April and Kevin in Kuna Yala, the northeast coast of Panamá

Tuesday, January 22, 2008

Coiba Visit

Sunrise in the bay just behind the cabins at Coiba

We made it to Parque Nacional Coiba. If you don't know what Coiba is, check out any tourism guide book for Panamá, because it is one of the main natural resources, but here is a quick explanation.

Kevin on the way to Coiba...island (and neighboring smaller islands) visible in the distance.

Coiba is an island located south of the isthmus and was formed with the Galapagus Islands and then drifted on the edge of a tectonic plate. The island is not considered volcanically active today, but hotsprings in the park testify to it´s past. Coiba was (well, still is for about four of them) a penal colony for about 85 years (1919-2004). During it´s years as a penal colony there were 16 separate camps spread over the central and east side of the island. Only the main camp is still in existance today and serves as the Police headquarters now. The other camp sites are being reclaimed by the plants and wildlife.

What a contrast of use and beautiful setting - the building says Penetenciaria.

Our group in Coiba´s old jail hospital. Note the official attire of our policeman (hey, a machine gun makes any attire official enough).

Because it was a penal colony for so long, it was not cut or farmed and is large enough to have sustained populations of monkeys (white faced and howlers, who are amazing to hear howl), scarlet macaus (Coiba is one of the only places in the world to still have wild populations, and we got to see about 10 pairs - they mate for life - fly overhead while we were at the prison), lots of other birds that a birder would love to see, nueque, rays, dolphins, corals, lots of pretty fish that we have only seen in an aquarium. We also saw a whale, swordfish fin, crocodile, and tons of hermit crabs.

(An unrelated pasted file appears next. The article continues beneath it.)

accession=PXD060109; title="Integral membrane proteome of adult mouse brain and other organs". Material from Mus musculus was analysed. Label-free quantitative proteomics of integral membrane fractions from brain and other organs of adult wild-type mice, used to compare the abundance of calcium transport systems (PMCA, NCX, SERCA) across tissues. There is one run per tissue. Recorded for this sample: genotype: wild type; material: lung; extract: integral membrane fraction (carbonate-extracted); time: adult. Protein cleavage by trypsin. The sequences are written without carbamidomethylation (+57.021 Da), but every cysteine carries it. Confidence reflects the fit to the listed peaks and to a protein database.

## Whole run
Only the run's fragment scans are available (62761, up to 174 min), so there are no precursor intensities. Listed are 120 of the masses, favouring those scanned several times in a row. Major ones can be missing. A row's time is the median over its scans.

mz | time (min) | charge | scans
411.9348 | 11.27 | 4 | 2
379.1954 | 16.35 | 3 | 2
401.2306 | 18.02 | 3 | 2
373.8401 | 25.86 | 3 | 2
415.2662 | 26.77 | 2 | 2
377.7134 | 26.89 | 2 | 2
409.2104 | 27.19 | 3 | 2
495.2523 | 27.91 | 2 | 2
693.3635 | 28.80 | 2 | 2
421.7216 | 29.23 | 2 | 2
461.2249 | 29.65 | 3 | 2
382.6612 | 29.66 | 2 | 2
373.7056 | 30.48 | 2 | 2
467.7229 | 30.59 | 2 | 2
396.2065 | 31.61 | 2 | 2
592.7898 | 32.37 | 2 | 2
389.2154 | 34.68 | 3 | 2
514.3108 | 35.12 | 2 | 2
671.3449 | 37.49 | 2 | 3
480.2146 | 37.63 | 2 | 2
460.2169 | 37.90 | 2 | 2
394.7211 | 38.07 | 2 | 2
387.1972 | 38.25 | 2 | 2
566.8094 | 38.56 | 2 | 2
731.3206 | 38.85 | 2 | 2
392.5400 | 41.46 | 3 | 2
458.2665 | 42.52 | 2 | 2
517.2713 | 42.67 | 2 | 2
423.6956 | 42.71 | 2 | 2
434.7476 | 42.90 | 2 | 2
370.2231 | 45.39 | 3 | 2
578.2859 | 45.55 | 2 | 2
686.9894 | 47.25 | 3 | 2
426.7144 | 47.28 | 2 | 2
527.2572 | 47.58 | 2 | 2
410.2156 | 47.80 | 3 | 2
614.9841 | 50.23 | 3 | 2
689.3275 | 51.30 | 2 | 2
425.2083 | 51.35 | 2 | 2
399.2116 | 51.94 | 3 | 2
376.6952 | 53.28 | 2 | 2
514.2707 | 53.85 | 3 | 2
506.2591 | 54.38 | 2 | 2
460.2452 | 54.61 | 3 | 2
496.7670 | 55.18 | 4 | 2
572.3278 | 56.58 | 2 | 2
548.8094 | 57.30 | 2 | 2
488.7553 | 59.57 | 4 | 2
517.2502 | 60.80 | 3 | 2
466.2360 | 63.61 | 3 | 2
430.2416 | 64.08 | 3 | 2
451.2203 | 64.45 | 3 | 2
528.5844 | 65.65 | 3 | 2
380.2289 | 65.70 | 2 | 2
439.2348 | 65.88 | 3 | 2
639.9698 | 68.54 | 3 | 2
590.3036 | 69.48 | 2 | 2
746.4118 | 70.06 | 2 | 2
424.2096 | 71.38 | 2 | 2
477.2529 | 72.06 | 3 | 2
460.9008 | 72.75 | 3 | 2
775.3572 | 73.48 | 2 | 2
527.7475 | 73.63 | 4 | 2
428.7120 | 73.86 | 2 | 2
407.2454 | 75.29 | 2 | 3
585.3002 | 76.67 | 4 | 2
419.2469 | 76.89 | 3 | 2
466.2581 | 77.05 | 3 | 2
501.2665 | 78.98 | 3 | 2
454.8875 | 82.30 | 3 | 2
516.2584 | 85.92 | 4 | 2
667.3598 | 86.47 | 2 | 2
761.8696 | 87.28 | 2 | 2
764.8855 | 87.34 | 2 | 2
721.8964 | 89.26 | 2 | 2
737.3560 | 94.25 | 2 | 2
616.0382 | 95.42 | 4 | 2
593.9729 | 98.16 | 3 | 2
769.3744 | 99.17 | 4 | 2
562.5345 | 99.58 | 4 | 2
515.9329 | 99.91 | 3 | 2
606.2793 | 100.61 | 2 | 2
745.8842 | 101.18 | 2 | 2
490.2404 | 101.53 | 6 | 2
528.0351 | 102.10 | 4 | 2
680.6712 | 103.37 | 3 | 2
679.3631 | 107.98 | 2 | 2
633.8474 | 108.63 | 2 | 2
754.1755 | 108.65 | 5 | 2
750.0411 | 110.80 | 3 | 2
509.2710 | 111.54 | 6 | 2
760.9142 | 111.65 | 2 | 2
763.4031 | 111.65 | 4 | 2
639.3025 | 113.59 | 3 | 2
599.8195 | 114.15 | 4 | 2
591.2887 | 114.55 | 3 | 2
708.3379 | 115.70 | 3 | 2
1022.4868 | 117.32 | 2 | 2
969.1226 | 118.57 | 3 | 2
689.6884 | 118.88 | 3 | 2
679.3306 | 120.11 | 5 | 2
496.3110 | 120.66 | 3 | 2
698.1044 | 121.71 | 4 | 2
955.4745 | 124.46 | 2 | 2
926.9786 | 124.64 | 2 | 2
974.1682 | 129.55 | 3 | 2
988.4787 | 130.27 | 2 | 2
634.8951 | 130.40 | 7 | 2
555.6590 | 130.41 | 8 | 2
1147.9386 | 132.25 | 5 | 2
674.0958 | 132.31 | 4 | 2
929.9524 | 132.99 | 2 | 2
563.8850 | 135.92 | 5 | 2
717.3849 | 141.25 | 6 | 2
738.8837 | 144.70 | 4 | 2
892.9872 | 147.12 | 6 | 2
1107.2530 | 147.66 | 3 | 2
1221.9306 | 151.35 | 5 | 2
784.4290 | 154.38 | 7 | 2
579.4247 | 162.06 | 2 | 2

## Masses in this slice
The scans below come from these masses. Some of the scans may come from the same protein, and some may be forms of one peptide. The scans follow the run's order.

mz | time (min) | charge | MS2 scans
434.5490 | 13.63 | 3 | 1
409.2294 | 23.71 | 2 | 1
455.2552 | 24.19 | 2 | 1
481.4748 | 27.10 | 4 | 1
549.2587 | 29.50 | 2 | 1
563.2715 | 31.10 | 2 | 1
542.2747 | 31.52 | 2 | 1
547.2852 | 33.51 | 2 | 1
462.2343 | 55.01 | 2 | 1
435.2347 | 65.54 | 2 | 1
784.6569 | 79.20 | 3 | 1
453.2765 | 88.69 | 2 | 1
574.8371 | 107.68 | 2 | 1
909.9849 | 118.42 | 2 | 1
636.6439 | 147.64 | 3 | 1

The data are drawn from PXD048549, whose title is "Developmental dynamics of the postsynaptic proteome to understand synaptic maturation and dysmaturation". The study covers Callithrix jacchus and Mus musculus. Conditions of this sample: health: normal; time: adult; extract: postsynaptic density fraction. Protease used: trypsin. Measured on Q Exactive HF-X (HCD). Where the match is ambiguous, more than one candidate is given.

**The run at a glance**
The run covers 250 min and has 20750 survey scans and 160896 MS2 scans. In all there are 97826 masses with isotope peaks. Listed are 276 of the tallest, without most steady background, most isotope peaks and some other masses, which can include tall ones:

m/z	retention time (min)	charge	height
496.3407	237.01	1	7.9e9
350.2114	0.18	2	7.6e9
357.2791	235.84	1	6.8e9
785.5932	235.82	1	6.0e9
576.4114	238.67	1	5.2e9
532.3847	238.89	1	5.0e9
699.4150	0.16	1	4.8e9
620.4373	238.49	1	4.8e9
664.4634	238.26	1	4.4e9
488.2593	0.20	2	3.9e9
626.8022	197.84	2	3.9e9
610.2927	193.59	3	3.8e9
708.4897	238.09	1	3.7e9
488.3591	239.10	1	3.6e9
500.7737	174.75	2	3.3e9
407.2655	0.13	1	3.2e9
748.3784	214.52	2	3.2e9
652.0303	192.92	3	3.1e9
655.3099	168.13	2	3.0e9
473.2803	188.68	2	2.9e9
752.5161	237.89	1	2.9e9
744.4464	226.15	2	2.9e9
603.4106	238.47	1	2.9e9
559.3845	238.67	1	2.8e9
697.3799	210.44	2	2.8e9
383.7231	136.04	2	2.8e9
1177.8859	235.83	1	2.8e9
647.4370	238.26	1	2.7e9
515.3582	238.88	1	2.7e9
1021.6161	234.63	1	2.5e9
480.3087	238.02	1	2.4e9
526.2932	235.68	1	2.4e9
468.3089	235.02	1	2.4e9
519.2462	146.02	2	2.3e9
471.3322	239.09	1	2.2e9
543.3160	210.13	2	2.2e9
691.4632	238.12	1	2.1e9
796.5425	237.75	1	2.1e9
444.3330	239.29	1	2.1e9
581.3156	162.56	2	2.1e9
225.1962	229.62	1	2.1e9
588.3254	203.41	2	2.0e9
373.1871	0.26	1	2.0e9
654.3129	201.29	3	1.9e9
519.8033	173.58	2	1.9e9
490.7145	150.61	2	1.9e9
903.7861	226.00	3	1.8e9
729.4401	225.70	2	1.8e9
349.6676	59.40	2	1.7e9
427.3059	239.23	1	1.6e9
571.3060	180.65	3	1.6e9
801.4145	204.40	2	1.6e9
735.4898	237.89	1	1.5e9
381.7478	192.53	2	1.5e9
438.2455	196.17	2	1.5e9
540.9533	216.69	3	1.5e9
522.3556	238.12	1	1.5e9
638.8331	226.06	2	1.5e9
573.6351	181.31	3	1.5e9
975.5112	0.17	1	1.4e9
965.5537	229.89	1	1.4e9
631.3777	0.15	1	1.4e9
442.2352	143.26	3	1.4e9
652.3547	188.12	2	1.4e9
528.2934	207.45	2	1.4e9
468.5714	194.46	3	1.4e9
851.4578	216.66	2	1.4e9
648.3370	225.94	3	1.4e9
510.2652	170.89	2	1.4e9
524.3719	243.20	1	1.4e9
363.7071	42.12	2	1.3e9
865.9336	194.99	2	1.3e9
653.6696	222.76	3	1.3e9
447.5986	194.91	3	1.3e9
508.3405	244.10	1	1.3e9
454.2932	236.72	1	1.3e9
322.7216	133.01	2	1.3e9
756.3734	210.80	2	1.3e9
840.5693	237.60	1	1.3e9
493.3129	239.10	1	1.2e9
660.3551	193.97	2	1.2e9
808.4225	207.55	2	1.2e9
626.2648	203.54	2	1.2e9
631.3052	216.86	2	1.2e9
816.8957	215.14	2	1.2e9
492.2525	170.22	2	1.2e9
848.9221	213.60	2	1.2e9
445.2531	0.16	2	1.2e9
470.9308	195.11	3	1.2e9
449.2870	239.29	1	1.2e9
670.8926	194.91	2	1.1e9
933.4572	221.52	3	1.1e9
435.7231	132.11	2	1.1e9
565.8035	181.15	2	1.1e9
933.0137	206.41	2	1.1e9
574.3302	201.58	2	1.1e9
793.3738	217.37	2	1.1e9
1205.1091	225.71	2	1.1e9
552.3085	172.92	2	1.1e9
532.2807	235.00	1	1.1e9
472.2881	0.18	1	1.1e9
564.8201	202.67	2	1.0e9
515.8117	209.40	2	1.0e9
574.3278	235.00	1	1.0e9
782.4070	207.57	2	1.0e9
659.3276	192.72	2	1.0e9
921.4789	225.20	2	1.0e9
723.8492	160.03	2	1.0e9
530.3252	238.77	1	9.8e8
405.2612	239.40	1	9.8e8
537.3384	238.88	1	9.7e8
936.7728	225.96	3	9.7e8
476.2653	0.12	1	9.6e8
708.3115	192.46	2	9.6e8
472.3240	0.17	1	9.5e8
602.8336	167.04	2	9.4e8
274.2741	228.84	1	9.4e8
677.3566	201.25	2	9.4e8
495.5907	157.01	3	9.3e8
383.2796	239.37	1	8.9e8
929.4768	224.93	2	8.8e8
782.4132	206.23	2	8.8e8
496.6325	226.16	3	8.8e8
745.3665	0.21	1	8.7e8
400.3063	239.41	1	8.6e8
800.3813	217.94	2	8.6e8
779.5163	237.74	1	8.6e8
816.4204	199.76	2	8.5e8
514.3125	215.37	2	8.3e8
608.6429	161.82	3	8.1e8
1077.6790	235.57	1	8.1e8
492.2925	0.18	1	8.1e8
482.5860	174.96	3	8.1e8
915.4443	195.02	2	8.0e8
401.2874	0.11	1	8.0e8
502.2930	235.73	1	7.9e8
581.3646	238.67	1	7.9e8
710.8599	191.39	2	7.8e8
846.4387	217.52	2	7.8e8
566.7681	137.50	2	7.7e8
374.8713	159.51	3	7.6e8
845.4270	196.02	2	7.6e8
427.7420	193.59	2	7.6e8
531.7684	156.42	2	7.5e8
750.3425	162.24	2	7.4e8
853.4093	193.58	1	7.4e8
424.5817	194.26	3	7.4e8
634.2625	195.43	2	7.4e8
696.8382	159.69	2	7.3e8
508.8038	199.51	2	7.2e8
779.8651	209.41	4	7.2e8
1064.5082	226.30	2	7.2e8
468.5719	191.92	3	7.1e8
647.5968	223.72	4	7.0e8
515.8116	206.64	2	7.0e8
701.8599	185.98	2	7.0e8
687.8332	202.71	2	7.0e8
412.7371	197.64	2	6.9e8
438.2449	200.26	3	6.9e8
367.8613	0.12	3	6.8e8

This is how most visitors arrive to Coiba, although our two our ride did not have a canopy. Some visitors arrive in their own yatchs though (complete with basketball court).

A shell from a Coiba beach, which we replaced on the beach after the picture, since you can "take only pictures, leave only footprints" in this paradise island

The sites on Coiba are beautiful- whether small or large. As a very new National Park, Coiba still has much growing to do. There is not a lot yet in terms of interpretive signs, trails, and tours. The land, plants, and animals of this park will really make for an incredible visit when this park is fully developed. For the moment, the visitor to Coiba must be prepared to come looking for the uniqueness of the park.

April's toes in the main cove; other coves were even clearer

My favorite part was the crystal clear water. I mean....I can see my toes and they are more than 2 feet deep. Snorkeling was very cool...even though we were sharing equipment. We will just have to go back for a longer visit in the future.
(This trip to Coiba was with eight other volunteers from our region; we went out after our quarterly regional meeting in order to teach the park rangers English, since they have many tourists who come visit from non-Spanish speaking countries. Maybe we can arrange to do it again. :)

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